Feeding the Performance or Working Dog
Why should we pay more attention to our working dogs diet?
Many working dogs are essentially canine athletes trained for speed, endurance and discipline – with the added advantage that they enjoy human companionship! Feeding a special diet all year-round can keep dogs in peak performance condition and help prepare muscles and cardiovascular systems for explosions of energy use and post-exercise replenishment.
Working dogs need more protein- the protein helps with muscle repair & recovery
Working dogs need more energy and protein in a concentrated form in order to maintain peak performance and condition. This means that the energy density and digestibility of their diet must be higher than that for normal maintenance in pets in order to avoid wasting valuable energy reserves in digestion itself. However, simply feeding more of a standard adult food is not good enough. Feeding a working animal can be likened to feeding a performing athlete. As the athletic demands increase for the dog’s performance, so do the physical demands on the dog’s body. In order to meet these physical demands the dog must have additional energy. Without this additional energy in the right form the dog’s body condition and the ability to achieve the demands required of him on a regular basis will decrease. A properly formulated diet provides all the nutrients in the correct proportions to ensure that there is no excess or deficiency and that the energy density is optimised to meet the required performance without the need to over or underfeed to control body weight.
Daily energy requirements vary- so try switching your working dog to Skinner’s Maintenance in the off season.
Daily energy requirements can be highly variable, and are directly related to the amount of work being done, and the condition and training of the dog. Ambient temperature, psychological stress and geography are all environmental factors that may influence nutritional needs of the busy working dog. Probably unsurprisingly, it is environmental temperature which can have the greatest effect – increased environmental temperature (particularly adding humidity into the equation) can impact on a dog’s ability to work by negatively affecting food intake and thus the ability to meet energy requirements. A lower environmental temperature increases energy expenditure which can increase energy requirements by as much as 50%. Stress in the form of intense physical exertion, weather extremes and psychological strain as well as geographical factors – elevation above sea level and changing elevations throughout a course as well as working in sand or tall grass – may also have a direct effect on energy requirements in order to meet the increased workload.
Fat is important for working dogs, it helps provide that extra energy on a cold winters day on the last drive of a snowy shoot.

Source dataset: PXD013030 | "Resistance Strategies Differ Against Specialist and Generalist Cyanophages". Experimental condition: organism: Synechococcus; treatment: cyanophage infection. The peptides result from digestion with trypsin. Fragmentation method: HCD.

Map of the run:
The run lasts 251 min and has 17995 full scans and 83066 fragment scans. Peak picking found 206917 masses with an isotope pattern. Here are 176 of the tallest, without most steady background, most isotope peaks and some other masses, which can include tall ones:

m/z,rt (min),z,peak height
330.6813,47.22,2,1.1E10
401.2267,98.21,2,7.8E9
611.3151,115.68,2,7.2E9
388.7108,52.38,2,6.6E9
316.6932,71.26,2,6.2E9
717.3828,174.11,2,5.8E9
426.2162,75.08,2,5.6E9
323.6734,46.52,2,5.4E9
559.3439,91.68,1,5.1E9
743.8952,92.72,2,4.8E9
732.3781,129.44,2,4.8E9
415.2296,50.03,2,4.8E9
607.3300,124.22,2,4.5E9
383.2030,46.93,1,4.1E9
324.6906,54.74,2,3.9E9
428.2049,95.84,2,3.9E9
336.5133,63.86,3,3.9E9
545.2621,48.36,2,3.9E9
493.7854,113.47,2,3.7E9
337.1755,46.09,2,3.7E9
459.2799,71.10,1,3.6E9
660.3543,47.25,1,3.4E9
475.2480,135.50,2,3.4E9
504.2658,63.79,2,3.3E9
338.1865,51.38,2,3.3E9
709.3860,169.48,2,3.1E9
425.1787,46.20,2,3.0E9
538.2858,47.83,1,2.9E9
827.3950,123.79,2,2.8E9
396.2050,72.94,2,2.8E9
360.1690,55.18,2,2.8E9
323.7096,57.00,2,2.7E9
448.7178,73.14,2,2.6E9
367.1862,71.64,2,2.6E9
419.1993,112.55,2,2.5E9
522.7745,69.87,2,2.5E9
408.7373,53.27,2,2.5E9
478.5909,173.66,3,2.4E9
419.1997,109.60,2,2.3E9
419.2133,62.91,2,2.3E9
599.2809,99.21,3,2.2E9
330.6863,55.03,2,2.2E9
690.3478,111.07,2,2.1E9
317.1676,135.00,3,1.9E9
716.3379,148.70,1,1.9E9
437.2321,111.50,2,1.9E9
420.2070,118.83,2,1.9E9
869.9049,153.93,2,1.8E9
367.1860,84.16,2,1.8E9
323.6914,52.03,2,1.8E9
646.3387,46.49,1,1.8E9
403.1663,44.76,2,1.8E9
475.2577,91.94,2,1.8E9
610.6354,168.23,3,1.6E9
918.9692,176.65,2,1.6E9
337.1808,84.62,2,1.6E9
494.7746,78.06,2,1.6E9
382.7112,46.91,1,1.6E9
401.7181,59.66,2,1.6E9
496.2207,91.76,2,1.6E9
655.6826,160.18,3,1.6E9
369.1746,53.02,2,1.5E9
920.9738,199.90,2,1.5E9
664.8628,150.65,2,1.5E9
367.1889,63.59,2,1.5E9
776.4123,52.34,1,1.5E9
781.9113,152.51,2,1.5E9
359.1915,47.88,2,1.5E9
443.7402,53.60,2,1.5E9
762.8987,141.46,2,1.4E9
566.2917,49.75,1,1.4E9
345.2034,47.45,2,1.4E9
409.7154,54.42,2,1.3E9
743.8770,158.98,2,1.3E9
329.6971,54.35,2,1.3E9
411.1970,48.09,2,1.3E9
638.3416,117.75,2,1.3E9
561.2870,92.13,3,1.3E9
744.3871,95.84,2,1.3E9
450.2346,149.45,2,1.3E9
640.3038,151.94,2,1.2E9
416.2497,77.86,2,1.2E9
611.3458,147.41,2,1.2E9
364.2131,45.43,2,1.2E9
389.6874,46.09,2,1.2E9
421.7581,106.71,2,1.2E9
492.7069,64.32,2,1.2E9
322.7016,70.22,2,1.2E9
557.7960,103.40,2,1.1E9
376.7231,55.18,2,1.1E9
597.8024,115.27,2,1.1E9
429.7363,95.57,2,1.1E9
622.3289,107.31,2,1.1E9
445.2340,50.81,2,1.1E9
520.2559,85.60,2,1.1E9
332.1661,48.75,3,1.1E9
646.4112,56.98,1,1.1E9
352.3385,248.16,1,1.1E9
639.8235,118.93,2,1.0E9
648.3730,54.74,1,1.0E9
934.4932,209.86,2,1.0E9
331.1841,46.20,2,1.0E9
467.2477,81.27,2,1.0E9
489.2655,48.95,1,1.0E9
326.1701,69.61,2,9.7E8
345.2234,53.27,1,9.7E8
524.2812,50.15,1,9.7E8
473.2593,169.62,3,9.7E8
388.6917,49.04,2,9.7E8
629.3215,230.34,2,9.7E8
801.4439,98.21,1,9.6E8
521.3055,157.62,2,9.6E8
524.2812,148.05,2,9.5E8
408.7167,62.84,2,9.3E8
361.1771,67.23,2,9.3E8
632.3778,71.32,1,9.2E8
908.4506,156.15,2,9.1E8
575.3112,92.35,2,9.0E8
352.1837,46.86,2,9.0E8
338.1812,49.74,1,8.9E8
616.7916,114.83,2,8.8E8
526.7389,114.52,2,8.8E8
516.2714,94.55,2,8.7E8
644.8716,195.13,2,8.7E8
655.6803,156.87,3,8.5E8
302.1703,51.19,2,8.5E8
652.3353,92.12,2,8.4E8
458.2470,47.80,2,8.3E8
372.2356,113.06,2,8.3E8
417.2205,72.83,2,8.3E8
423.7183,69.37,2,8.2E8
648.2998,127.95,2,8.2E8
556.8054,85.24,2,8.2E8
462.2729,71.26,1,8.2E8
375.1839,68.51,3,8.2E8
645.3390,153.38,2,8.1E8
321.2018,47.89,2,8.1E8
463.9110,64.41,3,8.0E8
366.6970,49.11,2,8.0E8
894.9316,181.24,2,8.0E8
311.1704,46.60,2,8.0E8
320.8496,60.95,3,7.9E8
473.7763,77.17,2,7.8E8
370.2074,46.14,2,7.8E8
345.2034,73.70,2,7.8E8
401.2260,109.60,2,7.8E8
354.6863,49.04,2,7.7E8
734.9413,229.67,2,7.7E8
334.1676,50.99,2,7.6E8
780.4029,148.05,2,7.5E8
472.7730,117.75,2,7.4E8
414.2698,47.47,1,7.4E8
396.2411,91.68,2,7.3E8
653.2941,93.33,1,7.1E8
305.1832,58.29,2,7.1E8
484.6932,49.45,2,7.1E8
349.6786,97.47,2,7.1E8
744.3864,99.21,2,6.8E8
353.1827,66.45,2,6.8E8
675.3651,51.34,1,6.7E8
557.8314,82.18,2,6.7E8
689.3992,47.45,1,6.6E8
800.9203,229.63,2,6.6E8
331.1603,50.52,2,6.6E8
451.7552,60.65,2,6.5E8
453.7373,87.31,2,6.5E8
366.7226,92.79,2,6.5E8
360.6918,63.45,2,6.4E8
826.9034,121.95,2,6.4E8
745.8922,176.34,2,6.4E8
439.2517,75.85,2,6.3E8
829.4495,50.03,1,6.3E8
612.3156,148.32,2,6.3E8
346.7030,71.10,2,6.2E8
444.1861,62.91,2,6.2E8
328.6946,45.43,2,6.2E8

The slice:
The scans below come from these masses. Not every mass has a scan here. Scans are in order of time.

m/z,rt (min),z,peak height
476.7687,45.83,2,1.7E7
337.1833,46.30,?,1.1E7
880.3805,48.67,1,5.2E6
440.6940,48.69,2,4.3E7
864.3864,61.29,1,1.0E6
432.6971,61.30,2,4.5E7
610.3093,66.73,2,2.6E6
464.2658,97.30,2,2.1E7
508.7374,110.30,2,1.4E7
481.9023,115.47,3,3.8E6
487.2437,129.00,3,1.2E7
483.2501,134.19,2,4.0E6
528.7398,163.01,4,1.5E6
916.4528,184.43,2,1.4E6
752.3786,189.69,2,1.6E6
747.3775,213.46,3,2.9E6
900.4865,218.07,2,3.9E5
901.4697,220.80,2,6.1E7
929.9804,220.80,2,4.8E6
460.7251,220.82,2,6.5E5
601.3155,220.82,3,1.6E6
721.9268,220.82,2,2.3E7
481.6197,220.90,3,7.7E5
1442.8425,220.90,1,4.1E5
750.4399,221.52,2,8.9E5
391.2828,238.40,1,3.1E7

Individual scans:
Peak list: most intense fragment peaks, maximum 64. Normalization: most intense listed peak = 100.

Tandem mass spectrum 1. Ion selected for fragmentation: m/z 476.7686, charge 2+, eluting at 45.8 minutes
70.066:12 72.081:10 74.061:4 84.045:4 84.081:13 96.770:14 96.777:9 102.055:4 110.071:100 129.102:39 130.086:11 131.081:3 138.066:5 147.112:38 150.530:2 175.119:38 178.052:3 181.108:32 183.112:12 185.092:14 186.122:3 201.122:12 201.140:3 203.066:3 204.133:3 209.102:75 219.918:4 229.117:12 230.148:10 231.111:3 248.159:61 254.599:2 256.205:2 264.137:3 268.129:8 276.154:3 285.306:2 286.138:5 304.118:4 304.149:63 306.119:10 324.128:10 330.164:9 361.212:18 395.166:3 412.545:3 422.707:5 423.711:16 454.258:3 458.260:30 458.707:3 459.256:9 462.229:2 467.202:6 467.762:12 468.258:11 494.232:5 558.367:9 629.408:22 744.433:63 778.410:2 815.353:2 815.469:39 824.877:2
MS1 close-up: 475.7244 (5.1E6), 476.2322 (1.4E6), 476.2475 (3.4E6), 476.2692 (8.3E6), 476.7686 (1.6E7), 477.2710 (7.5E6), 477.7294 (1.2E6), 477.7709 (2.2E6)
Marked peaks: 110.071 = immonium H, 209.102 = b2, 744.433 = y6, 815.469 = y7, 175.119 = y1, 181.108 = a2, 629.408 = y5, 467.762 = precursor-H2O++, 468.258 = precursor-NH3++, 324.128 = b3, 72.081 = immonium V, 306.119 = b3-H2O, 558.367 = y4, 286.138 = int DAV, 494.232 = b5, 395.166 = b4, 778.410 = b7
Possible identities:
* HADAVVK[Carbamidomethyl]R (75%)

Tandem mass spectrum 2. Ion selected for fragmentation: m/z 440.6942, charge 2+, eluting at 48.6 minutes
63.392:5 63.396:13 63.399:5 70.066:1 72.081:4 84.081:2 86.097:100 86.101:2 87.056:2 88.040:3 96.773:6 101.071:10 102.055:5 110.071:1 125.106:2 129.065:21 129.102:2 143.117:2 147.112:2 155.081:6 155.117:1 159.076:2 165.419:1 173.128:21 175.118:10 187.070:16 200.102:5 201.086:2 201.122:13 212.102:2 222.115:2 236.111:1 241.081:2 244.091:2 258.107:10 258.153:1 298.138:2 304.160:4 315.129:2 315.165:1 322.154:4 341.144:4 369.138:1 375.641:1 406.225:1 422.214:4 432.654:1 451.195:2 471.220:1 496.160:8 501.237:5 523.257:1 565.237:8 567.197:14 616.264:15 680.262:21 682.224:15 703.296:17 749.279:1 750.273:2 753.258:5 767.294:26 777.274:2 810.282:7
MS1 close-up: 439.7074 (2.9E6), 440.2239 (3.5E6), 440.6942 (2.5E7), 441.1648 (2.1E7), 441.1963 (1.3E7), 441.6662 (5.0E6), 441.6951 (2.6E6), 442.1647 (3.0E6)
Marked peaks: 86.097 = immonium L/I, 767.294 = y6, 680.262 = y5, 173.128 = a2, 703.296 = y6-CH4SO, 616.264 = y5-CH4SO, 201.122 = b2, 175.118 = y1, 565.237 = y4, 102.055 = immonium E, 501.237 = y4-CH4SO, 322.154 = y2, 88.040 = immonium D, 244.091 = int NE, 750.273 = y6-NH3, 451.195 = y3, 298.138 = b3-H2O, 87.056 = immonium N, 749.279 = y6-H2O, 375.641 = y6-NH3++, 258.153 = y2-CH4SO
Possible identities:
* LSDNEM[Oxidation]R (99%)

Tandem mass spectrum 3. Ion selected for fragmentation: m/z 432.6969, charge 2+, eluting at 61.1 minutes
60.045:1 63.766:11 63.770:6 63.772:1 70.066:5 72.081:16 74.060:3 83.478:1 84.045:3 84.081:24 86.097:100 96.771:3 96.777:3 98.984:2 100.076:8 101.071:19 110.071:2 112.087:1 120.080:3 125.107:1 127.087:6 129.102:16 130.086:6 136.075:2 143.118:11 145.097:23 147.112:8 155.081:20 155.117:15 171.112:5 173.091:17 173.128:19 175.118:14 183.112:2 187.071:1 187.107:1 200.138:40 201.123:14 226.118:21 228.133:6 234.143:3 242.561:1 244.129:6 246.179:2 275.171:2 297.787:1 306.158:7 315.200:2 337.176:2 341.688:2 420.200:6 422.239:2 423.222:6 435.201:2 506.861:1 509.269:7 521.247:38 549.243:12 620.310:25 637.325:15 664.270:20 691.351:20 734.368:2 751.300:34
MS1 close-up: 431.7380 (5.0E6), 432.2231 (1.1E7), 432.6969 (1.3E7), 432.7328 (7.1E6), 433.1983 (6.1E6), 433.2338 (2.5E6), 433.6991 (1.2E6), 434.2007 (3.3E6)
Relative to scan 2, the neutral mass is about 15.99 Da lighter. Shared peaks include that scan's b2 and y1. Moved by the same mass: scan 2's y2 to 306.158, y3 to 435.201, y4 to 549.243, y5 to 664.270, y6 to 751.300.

Energy is derived from the protein, fat and carbohydrate in the food – the proportions of which depend upon the required activity level. Human athletes derive much of their energy from carbohydrates whereas dogs have a very low requirement for carbohydrates and the preferred fuel for their performance is fat.
Fat also helps in injury prevention, an essential key factor with gundogs considering the dangers they sometimes face in the field.
Dogs that are fed a high fat diet have increased stamina and maximised energy production resulting in better performance and lower injury rates. Since fats are highly digestible, are very palatable and contain twice the energy of protein and carbohydrate they are an excellent nutrient for the performance dog. Fats also help to conserve body fluid by reducing the amount of nitrogen that must be excreted – minimising faecal volume and faecal water loss – as well as acting as a metabolic water source. Fats are also needed to assist with the absorption of fat soluble vitamins A, D, E, and K which are needed to maintain a healthy animal. Typically fat content of a performance dog diet should be between 25 to 32%. Carbohydrates shouldn’t be ignored though as they are needed to replenish glycogen, the stores of muscle carbohydrates.
Along with providing calories, fat is the source of one of the main building blocks of the body – fatty acids. Dogs rely more heavily on free fatty acids for energy generation at all exercise levels than people. Although there are different types of fatty acids, the most common are the omega-6 and omega-3 fatty acids. Omega-6 fatty acids work to create the inflammatory response in the body, an essential part of healing and response to injury, whereas omega-3 fatty acids work to counteract the excessive inflammatory response of the body. The careful balancing of both of these nutrients is essential in promoting optimum performance.
Protein provides both energy and a source of amino acids to keep the dog’s body and muscles in optimum working condition. Exercise increases a dog’s requirement for protein as the exertion places an additional demand on the dog’s body. Any injury or disruption of muscle tissue will need to be repaired and additional protein will be required for the process. Dogs that are fed a diet of 28 to 32% protein tend to have fewer training injuries, better oxygen uptake, more red blood cells and less risk of training anaemia.
Feeding the correct amount of fat is essential to a working dog to maintain weight.
Also, one major concern with very active dogs is the loss of weight. If busy dogs are not fed the proper levels of protein and fat, it is very likely that they will lose weight. There is some discrepancy among experts as to how many times a day they should be fed, but we would generally recommend at least twice per day or even more often if the dog is losing weight. If weight loss persists a veterinarian may need to explore other causes.